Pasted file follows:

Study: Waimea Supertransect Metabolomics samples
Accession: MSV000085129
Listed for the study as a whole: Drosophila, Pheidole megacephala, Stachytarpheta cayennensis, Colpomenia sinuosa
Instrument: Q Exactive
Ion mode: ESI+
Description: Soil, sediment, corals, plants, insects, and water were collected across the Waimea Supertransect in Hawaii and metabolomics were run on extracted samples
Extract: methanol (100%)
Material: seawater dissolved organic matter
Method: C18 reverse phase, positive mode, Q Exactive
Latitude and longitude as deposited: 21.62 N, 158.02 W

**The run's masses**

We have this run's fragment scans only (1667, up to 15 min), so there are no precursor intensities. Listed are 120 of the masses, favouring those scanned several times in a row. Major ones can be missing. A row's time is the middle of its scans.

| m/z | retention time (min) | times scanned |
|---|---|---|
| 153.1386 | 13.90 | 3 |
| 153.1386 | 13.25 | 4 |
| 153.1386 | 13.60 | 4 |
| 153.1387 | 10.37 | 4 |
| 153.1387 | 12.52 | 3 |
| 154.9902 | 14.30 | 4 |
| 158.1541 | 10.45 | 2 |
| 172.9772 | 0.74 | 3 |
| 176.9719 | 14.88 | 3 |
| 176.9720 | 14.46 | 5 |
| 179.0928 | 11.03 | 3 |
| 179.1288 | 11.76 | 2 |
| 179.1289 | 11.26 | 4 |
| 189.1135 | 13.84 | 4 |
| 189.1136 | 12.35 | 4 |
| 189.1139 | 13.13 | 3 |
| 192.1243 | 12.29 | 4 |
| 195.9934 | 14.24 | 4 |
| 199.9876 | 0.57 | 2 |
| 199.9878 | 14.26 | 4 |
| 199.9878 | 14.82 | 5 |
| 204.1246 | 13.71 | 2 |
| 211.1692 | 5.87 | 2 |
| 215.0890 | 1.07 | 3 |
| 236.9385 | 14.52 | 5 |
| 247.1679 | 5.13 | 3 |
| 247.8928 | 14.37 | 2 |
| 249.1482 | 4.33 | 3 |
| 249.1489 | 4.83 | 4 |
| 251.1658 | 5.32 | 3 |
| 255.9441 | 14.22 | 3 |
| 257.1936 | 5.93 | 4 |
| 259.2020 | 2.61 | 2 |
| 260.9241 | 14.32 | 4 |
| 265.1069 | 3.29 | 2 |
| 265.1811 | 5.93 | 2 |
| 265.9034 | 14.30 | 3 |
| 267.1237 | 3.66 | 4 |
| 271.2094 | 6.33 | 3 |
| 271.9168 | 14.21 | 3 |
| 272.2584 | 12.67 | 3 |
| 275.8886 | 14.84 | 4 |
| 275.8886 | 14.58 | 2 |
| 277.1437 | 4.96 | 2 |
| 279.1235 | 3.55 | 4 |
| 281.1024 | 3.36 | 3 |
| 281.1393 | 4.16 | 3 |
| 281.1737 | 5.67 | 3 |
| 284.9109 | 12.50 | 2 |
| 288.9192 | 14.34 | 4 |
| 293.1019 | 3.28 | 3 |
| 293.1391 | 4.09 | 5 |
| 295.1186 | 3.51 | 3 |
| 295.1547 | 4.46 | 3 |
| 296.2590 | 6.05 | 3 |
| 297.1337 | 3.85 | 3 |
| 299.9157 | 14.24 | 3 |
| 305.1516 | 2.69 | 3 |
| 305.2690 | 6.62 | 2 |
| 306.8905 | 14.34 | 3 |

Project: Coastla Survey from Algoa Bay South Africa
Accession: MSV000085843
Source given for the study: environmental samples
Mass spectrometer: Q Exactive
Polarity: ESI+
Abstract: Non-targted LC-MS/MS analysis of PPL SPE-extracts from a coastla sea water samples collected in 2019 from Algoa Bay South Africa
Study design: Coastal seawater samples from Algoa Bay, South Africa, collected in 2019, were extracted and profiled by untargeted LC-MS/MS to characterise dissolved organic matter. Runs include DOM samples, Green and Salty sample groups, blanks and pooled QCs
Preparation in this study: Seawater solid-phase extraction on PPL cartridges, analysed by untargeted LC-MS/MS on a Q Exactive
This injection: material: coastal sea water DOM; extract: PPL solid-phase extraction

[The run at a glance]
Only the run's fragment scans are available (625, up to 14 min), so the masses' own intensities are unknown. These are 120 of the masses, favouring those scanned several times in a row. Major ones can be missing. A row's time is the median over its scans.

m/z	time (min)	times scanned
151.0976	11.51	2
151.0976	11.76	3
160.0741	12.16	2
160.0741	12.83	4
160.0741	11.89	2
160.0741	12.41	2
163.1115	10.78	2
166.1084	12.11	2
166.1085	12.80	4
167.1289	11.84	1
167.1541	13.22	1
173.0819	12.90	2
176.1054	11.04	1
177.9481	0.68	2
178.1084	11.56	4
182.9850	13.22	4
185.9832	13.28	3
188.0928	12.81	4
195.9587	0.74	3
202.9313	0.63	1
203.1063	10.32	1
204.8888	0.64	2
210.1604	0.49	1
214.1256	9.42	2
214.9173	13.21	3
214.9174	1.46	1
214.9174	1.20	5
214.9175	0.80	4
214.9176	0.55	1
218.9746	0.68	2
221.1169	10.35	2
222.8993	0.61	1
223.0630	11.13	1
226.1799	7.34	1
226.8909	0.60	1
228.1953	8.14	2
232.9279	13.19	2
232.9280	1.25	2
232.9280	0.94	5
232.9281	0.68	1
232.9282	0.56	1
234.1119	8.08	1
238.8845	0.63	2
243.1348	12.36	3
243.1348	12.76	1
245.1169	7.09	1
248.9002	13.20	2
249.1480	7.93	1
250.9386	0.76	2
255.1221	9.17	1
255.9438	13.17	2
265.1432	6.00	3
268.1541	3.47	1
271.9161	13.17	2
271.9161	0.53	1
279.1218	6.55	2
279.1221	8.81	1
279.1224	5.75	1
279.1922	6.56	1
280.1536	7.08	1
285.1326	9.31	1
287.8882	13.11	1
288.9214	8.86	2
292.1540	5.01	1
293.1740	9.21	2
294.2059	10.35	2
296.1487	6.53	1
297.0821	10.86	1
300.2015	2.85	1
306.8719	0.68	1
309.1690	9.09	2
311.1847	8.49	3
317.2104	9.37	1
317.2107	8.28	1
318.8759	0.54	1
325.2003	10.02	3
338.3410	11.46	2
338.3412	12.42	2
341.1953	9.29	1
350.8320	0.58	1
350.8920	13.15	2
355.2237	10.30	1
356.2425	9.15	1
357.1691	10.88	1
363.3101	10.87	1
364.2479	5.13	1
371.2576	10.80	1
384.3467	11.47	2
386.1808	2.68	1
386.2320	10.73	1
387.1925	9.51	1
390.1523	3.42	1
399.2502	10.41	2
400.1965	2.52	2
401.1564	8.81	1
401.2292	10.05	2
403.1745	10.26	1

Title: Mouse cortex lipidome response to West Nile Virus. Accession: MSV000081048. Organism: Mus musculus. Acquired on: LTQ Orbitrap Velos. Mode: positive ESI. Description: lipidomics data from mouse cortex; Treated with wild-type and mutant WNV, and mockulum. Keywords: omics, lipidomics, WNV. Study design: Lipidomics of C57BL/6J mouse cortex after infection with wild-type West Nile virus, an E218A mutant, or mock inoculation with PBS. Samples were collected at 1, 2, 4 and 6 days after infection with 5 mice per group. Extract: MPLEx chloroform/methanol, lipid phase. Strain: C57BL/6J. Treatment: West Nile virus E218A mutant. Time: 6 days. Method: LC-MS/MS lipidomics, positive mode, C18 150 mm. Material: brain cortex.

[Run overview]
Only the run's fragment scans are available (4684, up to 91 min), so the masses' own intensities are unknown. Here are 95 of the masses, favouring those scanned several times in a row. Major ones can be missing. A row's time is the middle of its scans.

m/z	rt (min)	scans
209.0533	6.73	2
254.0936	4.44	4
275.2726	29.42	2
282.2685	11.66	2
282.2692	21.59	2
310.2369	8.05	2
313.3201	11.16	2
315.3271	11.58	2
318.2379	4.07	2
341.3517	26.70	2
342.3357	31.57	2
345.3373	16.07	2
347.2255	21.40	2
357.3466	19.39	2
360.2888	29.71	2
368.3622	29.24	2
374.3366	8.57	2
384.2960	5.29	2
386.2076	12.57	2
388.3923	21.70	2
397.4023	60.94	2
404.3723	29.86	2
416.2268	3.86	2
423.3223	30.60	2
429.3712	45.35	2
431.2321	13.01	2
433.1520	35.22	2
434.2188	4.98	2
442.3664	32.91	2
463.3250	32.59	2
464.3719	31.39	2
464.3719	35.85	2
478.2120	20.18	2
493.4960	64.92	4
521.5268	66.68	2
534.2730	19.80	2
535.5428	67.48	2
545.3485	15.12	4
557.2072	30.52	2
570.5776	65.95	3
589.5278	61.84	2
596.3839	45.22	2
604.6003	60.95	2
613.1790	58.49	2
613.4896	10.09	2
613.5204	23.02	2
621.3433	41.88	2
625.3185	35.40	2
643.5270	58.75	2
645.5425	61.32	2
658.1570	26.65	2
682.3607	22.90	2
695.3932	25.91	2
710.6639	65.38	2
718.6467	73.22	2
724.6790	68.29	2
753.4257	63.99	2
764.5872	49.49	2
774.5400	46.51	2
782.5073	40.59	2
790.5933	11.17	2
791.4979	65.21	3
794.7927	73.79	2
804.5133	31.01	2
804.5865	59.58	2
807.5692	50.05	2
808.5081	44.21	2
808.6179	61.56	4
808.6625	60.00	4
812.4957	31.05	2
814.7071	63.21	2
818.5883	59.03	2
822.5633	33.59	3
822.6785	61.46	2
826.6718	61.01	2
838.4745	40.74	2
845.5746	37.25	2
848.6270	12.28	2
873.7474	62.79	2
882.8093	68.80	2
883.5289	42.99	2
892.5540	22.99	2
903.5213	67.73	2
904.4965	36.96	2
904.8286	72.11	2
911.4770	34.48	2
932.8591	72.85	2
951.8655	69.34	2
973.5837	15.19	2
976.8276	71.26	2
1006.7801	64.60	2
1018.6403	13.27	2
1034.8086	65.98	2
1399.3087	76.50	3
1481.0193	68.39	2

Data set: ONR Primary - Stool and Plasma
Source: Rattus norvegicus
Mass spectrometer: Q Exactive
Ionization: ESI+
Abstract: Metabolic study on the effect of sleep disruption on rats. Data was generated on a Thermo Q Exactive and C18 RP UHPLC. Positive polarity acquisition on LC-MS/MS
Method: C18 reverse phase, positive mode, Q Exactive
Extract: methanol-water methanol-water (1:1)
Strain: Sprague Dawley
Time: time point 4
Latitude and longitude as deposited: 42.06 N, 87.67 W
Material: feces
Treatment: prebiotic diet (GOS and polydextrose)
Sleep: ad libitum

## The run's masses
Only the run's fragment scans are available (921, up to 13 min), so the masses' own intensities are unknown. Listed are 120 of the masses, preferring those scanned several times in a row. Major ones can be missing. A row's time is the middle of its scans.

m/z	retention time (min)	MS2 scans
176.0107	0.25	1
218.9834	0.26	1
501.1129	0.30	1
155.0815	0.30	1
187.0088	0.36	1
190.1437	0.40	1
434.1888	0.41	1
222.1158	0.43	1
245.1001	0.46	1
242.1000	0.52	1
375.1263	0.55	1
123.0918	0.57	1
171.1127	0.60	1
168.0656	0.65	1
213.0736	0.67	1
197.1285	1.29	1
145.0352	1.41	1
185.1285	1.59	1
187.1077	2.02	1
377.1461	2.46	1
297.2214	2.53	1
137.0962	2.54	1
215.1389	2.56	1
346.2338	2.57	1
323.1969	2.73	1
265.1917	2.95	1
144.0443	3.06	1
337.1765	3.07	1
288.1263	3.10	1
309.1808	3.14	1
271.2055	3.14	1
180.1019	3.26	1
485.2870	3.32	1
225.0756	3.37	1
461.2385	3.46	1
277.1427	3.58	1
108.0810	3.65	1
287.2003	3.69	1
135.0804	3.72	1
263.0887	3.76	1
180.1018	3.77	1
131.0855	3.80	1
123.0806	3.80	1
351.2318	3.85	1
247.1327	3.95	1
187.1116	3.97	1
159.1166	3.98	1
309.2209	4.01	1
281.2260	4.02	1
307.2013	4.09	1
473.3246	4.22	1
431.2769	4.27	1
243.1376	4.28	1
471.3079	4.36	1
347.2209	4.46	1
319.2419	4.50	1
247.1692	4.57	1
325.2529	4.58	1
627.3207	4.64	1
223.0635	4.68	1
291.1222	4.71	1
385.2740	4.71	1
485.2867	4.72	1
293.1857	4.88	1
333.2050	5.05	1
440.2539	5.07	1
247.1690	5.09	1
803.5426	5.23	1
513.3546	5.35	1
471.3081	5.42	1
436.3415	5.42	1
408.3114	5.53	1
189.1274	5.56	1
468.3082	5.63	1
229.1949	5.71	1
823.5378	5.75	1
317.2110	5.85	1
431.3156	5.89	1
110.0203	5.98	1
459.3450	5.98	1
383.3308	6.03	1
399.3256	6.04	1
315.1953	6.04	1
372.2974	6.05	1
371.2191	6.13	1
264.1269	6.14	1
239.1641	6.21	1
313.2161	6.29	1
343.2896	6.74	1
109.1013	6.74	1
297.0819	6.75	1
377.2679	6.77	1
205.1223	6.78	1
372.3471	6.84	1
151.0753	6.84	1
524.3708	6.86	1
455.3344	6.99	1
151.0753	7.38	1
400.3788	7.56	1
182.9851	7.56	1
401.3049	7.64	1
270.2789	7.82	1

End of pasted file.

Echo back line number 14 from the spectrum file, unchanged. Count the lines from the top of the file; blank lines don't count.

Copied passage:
|---|---|---|